A High-Throughput Screen for the Engineered Production of β-Lactam Antibiotics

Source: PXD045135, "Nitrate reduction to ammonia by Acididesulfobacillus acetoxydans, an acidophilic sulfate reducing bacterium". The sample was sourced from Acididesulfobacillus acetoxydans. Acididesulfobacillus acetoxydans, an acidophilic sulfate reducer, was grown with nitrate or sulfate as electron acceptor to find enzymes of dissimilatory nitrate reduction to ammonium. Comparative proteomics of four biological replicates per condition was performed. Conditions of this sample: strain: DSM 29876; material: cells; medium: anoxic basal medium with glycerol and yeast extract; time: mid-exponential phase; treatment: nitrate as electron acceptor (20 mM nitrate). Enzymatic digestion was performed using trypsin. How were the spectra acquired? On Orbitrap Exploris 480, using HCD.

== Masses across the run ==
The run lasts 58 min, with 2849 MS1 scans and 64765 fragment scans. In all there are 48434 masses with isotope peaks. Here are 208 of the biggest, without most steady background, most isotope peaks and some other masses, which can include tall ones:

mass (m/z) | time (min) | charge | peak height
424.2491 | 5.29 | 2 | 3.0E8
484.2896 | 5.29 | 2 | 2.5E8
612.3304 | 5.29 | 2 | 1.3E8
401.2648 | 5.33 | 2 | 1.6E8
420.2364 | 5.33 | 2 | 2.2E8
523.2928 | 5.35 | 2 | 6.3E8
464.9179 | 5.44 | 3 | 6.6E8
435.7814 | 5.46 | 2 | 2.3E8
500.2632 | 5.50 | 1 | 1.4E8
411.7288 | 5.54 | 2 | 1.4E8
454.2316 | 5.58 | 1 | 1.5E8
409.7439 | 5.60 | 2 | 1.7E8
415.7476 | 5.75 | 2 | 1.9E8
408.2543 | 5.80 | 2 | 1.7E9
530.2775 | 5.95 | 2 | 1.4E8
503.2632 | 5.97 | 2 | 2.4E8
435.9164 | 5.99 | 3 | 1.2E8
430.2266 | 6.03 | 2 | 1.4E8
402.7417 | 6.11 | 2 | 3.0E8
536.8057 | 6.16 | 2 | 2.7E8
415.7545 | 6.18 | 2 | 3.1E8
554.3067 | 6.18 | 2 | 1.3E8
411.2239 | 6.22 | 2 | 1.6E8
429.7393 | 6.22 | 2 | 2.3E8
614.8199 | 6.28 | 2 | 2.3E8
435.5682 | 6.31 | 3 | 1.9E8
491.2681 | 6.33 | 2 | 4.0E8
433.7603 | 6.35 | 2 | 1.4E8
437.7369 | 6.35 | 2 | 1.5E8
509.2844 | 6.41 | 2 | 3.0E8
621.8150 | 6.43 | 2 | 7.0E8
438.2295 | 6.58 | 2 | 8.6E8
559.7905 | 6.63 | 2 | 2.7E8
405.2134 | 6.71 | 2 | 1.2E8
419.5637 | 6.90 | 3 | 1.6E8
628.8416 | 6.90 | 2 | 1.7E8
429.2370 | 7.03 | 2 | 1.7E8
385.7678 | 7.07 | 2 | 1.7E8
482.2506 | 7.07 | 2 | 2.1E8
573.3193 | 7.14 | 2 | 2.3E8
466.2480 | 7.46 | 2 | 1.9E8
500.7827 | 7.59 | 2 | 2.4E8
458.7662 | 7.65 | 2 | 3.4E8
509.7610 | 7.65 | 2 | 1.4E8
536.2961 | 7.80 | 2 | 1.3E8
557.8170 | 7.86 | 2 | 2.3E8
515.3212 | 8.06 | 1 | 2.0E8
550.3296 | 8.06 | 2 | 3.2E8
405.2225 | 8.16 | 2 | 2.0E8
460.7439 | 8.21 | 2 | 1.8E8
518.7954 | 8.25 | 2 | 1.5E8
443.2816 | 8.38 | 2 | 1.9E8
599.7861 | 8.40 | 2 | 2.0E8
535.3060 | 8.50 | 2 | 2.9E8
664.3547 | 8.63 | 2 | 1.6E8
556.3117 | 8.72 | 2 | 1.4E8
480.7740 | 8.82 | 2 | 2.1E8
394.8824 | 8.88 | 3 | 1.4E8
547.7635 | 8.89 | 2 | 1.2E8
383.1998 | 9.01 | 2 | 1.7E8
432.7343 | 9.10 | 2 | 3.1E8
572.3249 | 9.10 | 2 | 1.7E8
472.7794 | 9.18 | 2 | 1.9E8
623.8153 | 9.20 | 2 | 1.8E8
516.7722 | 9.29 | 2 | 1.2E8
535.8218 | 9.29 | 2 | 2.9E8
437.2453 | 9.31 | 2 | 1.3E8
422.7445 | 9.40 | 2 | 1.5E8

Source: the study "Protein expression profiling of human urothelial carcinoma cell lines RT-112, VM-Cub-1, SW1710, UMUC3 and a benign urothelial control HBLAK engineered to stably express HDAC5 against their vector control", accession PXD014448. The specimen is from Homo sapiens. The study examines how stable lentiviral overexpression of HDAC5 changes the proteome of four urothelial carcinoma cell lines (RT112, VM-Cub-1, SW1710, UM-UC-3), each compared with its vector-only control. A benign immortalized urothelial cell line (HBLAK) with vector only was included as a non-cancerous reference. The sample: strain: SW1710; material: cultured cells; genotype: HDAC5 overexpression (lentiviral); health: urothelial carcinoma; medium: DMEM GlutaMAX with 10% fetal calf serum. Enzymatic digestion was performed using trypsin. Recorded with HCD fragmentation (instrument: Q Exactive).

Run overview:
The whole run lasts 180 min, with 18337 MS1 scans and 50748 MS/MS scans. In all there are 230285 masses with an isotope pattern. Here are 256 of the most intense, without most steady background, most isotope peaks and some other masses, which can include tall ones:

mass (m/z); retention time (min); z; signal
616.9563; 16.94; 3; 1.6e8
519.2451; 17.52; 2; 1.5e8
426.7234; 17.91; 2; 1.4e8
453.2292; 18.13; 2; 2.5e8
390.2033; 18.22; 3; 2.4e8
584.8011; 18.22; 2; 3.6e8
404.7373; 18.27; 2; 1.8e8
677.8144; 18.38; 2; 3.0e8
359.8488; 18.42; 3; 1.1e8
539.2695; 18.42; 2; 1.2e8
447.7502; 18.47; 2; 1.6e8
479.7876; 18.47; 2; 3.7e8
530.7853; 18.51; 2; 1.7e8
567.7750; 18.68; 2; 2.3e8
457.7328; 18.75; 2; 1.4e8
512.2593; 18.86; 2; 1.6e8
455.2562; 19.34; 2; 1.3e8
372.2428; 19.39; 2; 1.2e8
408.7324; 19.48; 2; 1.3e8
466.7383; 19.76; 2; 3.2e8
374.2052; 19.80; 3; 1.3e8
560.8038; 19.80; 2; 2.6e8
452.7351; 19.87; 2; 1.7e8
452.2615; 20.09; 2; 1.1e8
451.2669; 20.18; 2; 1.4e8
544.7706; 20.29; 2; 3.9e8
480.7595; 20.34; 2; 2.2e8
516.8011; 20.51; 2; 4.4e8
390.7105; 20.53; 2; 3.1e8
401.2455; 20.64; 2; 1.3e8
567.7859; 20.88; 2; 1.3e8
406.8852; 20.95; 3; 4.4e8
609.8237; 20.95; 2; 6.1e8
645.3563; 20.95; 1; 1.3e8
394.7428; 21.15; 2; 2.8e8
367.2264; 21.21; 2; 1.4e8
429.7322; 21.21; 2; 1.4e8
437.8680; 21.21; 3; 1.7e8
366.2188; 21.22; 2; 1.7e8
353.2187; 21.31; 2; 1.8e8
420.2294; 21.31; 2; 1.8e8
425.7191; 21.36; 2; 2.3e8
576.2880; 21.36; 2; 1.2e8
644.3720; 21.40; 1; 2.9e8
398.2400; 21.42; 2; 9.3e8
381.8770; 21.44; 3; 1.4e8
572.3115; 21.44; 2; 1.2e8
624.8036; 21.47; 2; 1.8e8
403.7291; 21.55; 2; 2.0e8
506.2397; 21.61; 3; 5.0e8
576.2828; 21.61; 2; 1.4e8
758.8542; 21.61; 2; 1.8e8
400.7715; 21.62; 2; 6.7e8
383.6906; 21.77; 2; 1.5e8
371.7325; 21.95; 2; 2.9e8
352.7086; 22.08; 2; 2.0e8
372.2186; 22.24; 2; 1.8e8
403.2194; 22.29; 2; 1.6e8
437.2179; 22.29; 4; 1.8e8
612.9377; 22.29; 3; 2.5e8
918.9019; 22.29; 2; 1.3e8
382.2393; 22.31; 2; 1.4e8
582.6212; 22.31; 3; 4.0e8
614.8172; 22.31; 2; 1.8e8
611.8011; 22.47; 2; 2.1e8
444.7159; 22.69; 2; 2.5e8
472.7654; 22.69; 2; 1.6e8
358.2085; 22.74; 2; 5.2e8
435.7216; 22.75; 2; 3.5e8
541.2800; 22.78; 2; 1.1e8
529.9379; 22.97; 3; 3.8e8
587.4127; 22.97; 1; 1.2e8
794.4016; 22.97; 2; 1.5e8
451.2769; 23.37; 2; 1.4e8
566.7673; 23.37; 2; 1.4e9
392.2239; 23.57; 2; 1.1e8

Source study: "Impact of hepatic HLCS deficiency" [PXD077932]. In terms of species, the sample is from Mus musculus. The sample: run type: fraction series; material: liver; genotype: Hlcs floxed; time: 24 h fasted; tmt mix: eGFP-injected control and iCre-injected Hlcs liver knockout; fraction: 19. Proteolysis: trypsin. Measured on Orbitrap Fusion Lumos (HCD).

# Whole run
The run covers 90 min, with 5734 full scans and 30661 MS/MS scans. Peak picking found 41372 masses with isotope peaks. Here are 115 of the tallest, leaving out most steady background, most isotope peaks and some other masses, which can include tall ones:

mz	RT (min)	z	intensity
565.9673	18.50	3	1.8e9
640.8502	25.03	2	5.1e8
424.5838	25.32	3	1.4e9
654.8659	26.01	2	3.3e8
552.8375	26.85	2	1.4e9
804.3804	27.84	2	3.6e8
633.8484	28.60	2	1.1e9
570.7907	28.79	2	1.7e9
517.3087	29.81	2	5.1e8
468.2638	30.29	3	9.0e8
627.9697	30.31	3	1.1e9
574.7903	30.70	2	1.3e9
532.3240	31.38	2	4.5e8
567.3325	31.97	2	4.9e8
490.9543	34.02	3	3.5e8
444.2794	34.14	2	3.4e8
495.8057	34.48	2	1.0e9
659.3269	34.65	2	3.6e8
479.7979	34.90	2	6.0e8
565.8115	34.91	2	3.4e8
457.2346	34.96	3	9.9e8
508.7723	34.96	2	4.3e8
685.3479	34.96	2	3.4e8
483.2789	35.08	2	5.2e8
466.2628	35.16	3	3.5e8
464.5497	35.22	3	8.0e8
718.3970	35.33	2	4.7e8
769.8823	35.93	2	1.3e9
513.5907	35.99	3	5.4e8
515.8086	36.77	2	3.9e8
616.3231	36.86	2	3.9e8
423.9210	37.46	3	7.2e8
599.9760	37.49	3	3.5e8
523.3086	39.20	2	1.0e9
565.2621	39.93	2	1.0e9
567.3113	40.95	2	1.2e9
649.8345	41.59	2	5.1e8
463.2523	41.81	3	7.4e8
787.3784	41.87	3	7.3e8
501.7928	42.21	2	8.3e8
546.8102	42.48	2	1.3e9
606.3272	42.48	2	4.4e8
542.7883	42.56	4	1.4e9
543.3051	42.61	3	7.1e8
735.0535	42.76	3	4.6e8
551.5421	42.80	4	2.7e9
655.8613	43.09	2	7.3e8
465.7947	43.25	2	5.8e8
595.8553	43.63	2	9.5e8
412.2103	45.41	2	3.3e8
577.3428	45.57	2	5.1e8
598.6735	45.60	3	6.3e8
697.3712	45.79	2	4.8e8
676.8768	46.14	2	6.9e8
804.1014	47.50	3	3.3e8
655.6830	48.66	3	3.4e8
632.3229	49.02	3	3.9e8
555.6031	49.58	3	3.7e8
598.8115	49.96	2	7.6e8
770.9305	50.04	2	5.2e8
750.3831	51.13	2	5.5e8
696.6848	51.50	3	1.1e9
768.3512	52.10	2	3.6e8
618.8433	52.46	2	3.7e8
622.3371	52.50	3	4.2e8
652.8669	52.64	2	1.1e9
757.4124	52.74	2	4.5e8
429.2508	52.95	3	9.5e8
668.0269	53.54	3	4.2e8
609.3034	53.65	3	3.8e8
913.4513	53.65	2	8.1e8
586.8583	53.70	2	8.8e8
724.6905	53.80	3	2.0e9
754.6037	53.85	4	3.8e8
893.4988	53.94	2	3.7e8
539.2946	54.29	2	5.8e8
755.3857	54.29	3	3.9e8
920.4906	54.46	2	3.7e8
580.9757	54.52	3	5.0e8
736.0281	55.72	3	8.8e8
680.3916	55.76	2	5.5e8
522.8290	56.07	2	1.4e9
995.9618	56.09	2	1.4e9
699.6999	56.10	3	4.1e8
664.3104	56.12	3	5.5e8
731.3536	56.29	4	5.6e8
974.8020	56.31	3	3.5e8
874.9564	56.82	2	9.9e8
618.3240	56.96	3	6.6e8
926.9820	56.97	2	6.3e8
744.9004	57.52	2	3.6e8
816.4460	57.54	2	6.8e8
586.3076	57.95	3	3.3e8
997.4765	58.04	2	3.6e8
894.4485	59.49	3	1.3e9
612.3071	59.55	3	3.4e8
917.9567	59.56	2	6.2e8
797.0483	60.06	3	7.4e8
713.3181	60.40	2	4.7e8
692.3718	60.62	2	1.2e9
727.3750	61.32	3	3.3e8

High-throughput screens and selections have had profound impact on our ability to engineer proteins possessing new, desired properties. These methods are especially useful when applied to the modification of existing enzymes to create natural and unnatural products. In an advance upon existing methods we developed a high-throughput, genetically regulated screen for the <i>in vivo</i> production of β-lactam antibiotics using a green fluorescent protein (gfp) reporter. This assay proved reliable and sensitive and presents a dynamic range under which a wide array of β-lactam architectural subclasses can be detected. Moreover, the graded response elicited in this assay can be used to rank mutant activity. The utility of this development was demonstrated <i>in vivo</i> and then applied to the first experimental investigation of a putative catalytic residue in carbapenem synthase (CarC). Information gained about the mutability of this residue defines one parameter for enzymatic activity and sets boundaries for future mechanistic and engineering efforts.